Though the agenda item was carefully focused on mitigation measures, supporters did have something to say. Speaking on behalf of the lanes option was Josh Paget, board member on the neighboring Mid City West Community Council and co-chair of the council’s Transportation, Parking and Streetscape committee. He said:
We are your neighbors… and we have drafted a resolution in support of bicycle lanes, and the board has voted to encourage BH to adopt bike lanes… We hope that you do that as a benefit not only to benefit your community, but also to members of our community who frequent Beverly Hills. – Josh Paget
He also noted that his board has endorsed both a neighborhood greenways proposal and Melrose complete streets project, the latter “complete with bike lanes because we believe it benefits our community.”
Next up, Allison Regan told the Council that Santa Monica is a “vital link connecting current or proposed lanes” in adjacent cities. She said:
As you know, biking as an alternative mode of transport – and as a preferred mode for tourists – is growing in popularity… [and] it is well documented that bicyclists bring dollars to cities with dedicated bike infrastructure. I encourage you to rethink the widening of Santa Monica, particularly when it would not encroach on usable park space to do so. The preference – the ideal – would be to create an entirely separate bike path along the boulevard, and you could do so by expanding the usable park space…[and] installing a separate bike path in the park. – Allison Regan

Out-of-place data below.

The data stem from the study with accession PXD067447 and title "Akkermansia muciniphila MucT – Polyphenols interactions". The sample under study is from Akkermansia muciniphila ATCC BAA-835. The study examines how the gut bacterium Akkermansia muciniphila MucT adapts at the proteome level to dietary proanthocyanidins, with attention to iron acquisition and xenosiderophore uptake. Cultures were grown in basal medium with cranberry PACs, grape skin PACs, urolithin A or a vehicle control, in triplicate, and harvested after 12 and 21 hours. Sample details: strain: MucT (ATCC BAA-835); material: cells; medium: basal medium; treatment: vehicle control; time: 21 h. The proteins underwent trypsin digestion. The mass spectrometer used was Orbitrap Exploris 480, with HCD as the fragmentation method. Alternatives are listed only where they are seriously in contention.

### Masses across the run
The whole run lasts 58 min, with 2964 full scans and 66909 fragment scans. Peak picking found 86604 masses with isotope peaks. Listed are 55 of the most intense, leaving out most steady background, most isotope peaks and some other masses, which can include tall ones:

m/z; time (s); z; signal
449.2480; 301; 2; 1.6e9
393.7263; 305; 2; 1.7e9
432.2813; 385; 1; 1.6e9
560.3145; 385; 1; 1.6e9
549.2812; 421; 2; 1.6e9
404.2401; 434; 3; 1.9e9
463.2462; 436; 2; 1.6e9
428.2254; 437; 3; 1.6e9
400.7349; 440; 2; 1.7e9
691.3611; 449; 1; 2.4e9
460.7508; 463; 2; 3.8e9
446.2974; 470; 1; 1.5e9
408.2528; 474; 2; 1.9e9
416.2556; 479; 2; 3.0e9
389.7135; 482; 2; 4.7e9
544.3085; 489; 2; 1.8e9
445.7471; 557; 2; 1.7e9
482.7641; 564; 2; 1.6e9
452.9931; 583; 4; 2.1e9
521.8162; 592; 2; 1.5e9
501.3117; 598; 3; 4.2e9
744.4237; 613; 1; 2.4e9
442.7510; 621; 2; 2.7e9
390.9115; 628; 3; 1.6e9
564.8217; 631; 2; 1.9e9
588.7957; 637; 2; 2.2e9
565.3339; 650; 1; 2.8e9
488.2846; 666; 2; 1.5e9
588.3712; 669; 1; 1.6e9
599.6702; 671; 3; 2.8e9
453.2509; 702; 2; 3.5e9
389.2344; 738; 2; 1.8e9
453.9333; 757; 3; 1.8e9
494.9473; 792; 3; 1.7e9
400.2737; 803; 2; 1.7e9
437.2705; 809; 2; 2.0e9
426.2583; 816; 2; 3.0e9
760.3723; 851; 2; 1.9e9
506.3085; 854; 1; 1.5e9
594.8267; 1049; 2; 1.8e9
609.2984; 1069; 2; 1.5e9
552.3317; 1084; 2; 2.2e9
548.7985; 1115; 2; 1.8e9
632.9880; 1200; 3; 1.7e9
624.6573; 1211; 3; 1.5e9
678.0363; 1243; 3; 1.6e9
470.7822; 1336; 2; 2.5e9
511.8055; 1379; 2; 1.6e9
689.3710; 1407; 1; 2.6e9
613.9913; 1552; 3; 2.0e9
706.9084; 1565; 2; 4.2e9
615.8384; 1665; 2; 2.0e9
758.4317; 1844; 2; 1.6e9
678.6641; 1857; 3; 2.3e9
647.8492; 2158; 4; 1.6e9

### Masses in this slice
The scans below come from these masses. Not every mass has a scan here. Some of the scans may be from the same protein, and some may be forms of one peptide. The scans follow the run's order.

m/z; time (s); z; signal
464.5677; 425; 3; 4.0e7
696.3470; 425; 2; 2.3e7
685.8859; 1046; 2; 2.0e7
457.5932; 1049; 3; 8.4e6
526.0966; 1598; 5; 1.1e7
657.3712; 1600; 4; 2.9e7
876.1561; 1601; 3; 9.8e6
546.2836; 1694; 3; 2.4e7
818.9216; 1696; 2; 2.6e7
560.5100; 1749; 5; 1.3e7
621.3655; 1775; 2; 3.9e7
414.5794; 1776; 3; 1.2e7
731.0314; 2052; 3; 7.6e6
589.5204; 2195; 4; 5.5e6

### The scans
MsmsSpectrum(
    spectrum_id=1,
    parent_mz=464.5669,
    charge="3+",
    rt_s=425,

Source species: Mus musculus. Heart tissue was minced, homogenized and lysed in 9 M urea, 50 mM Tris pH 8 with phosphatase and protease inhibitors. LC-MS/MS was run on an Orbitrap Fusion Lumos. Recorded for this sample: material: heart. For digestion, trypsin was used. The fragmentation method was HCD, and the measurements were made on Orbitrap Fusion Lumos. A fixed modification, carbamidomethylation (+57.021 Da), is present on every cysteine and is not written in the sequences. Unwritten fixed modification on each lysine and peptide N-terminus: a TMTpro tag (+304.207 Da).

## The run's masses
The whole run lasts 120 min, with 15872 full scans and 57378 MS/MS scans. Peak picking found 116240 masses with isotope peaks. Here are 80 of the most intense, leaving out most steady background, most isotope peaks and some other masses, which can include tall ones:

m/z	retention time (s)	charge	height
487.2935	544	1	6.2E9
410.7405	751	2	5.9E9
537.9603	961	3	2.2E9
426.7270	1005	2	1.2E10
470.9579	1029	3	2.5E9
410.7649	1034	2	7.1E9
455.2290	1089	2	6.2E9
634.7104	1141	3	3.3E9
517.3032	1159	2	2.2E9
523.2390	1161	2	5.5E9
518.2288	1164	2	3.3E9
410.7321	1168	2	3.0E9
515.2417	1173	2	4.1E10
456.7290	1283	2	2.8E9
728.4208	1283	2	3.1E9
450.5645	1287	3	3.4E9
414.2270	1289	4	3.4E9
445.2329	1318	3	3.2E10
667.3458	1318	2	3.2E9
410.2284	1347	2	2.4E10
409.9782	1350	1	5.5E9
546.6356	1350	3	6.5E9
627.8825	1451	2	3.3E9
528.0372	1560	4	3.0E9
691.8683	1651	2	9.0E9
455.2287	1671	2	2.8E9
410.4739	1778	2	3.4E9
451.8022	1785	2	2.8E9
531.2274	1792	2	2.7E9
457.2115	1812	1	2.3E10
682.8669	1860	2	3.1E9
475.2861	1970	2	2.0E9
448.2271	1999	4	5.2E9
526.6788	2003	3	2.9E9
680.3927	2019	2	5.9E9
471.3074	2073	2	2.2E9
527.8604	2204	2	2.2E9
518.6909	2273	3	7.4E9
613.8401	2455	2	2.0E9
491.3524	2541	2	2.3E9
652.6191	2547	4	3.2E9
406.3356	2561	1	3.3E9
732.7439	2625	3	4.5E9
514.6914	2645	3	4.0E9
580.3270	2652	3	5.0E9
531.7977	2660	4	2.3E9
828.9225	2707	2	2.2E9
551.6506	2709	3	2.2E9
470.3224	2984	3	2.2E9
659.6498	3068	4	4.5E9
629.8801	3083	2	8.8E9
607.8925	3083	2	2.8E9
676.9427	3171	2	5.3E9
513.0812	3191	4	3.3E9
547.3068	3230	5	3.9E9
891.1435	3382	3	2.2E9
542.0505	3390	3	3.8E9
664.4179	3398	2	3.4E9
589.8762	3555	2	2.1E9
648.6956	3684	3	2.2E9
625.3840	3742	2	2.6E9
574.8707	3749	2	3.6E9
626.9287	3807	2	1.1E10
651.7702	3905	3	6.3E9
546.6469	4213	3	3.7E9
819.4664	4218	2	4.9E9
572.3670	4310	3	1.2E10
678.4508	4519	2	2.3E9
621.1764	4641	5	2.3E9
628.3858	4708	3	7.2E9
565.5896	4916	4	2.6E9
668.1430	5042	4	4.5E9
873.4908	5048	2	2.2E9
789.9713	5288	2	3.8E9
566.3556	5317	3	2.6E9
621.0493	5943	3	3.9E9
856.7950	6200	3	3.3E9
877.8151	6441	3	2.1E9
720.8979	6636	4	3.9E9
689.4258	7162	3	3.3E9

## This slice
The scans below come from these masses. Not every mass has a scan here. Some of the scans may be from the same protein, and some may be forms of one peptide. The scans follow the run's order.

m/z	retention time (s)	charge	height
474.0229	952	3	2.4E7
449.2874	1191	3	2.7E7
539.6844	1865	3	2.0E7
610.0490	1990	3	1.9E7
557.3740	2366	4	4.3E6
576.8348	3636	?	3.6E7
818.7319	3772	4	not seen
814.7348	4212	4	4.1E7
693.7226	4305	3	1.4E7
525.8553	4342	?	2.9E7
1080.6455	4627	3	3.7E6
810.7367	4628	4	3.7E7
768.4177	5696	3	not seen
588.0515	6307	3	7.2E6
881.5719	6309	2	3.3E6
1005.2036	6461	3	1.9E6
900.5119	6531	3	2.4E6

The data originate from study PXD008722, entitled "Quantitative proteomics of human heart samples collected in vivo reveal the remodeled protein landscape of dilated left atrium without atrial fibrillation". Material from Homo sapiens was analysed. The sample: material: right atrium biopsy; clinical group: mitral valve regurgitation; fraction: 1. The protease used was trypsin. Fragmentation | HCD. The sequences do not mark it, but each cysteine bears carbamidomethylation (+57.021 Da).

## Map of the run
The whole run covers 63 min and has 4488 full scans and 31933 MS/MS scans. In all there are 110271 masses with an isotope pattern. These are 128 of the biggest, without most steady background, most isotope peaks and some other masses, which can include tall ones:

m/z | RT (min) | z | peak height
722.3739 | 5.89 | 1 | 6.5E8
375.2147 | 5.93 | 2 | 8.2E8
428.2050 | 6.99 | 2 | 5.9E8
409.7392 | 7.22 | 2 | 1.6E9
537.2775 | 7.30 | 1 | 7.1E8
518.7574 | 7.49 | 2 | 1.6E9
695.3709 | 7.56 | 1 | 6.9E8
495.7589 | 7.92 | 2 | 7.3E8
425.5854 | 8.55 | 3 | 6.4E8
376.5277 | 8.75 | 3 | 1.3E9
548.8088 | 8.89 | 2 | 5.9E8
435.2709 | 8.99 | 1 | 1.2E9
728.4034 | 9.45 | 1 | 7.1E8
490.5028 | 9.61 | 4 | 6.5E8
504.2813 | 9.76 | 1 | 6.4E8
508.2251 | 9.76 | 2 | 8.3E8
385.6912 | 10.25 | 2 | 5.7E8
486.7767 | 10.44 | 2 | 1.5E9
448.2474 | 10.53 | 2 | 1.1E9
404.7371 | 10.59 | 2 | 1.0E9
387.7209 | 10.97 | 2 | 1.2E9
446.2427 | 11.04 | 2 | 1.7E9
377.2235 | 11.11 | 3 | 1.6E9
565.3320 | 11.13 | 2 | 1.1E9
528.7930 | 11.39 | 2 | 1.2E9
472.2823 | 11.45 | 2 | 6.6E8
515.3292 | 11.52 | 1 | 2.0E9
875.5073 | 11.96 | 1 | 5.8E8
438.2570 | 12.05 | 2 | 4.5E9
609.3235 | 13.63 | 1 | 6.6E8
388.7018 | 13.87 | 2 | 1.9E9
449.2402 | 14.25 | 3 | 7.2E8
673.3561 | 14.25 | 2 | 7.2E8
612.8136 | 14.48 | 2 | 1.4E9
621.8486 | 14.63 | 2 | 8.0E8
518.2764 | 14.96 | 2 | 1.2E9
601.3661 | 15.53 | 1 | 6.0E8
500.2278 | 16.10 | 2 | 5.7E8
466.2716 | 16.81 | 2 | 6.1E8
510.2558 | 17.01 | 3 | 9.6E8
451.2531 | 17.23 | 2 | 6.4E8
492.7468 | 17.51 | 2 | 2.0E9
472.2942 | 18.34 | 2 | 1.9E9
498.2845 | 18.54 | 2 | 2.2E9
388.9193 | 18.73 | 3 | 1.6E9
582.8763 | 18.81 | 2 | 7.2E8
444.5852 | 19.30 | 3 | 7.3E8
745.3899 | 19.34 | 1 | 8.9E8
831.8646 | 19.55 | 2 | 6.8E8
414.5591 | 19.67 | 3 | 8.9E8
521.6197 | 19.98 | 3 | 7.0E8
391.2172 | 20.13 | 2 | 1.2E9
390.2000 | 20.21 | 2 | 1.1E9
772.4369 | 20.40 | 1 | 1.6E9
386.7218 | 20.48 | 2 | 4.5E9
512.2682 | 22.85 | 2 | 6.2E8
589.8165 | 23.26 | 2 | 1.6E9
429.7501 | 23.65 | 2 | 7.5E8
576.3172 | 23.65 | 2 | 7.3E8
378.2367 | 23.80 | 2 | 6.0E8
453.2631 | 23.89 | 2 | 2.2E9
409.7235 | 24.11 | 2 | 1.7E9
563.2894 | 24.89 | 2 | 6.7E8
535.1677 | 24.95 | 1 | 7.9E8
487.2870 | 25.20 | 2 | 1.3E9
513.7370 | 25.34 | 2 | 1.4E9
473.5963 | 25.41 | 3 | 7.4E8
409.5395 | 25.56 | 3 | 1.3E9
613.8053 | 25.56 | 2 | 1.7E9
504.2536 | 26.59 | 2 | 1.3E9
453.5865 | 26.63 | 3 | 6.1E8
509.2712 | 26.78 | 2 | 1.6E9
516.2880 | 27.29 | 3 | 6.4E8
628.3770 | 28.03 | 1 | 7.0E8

Then LACBC‘s Eric Bruins laid out the case for restriping more narrow lanes in order to slow traffic and to accommodate lanes on the boulevard. He referred to his LACBC letter to Council to observe, “Your consultants and staff are not using the best engineering standards for city lane design. They find that 60 feet wide does not accommodate bike lanes.” But it does if you use current NACTO standards, he added. Then he asked, “What are the aspirations here? Are we just trying to rebuild it? Or aspire to a healthier, safe and more sustainable community? We ask that bike lanes be carried forth into design [phase] so that we can preserve that option.”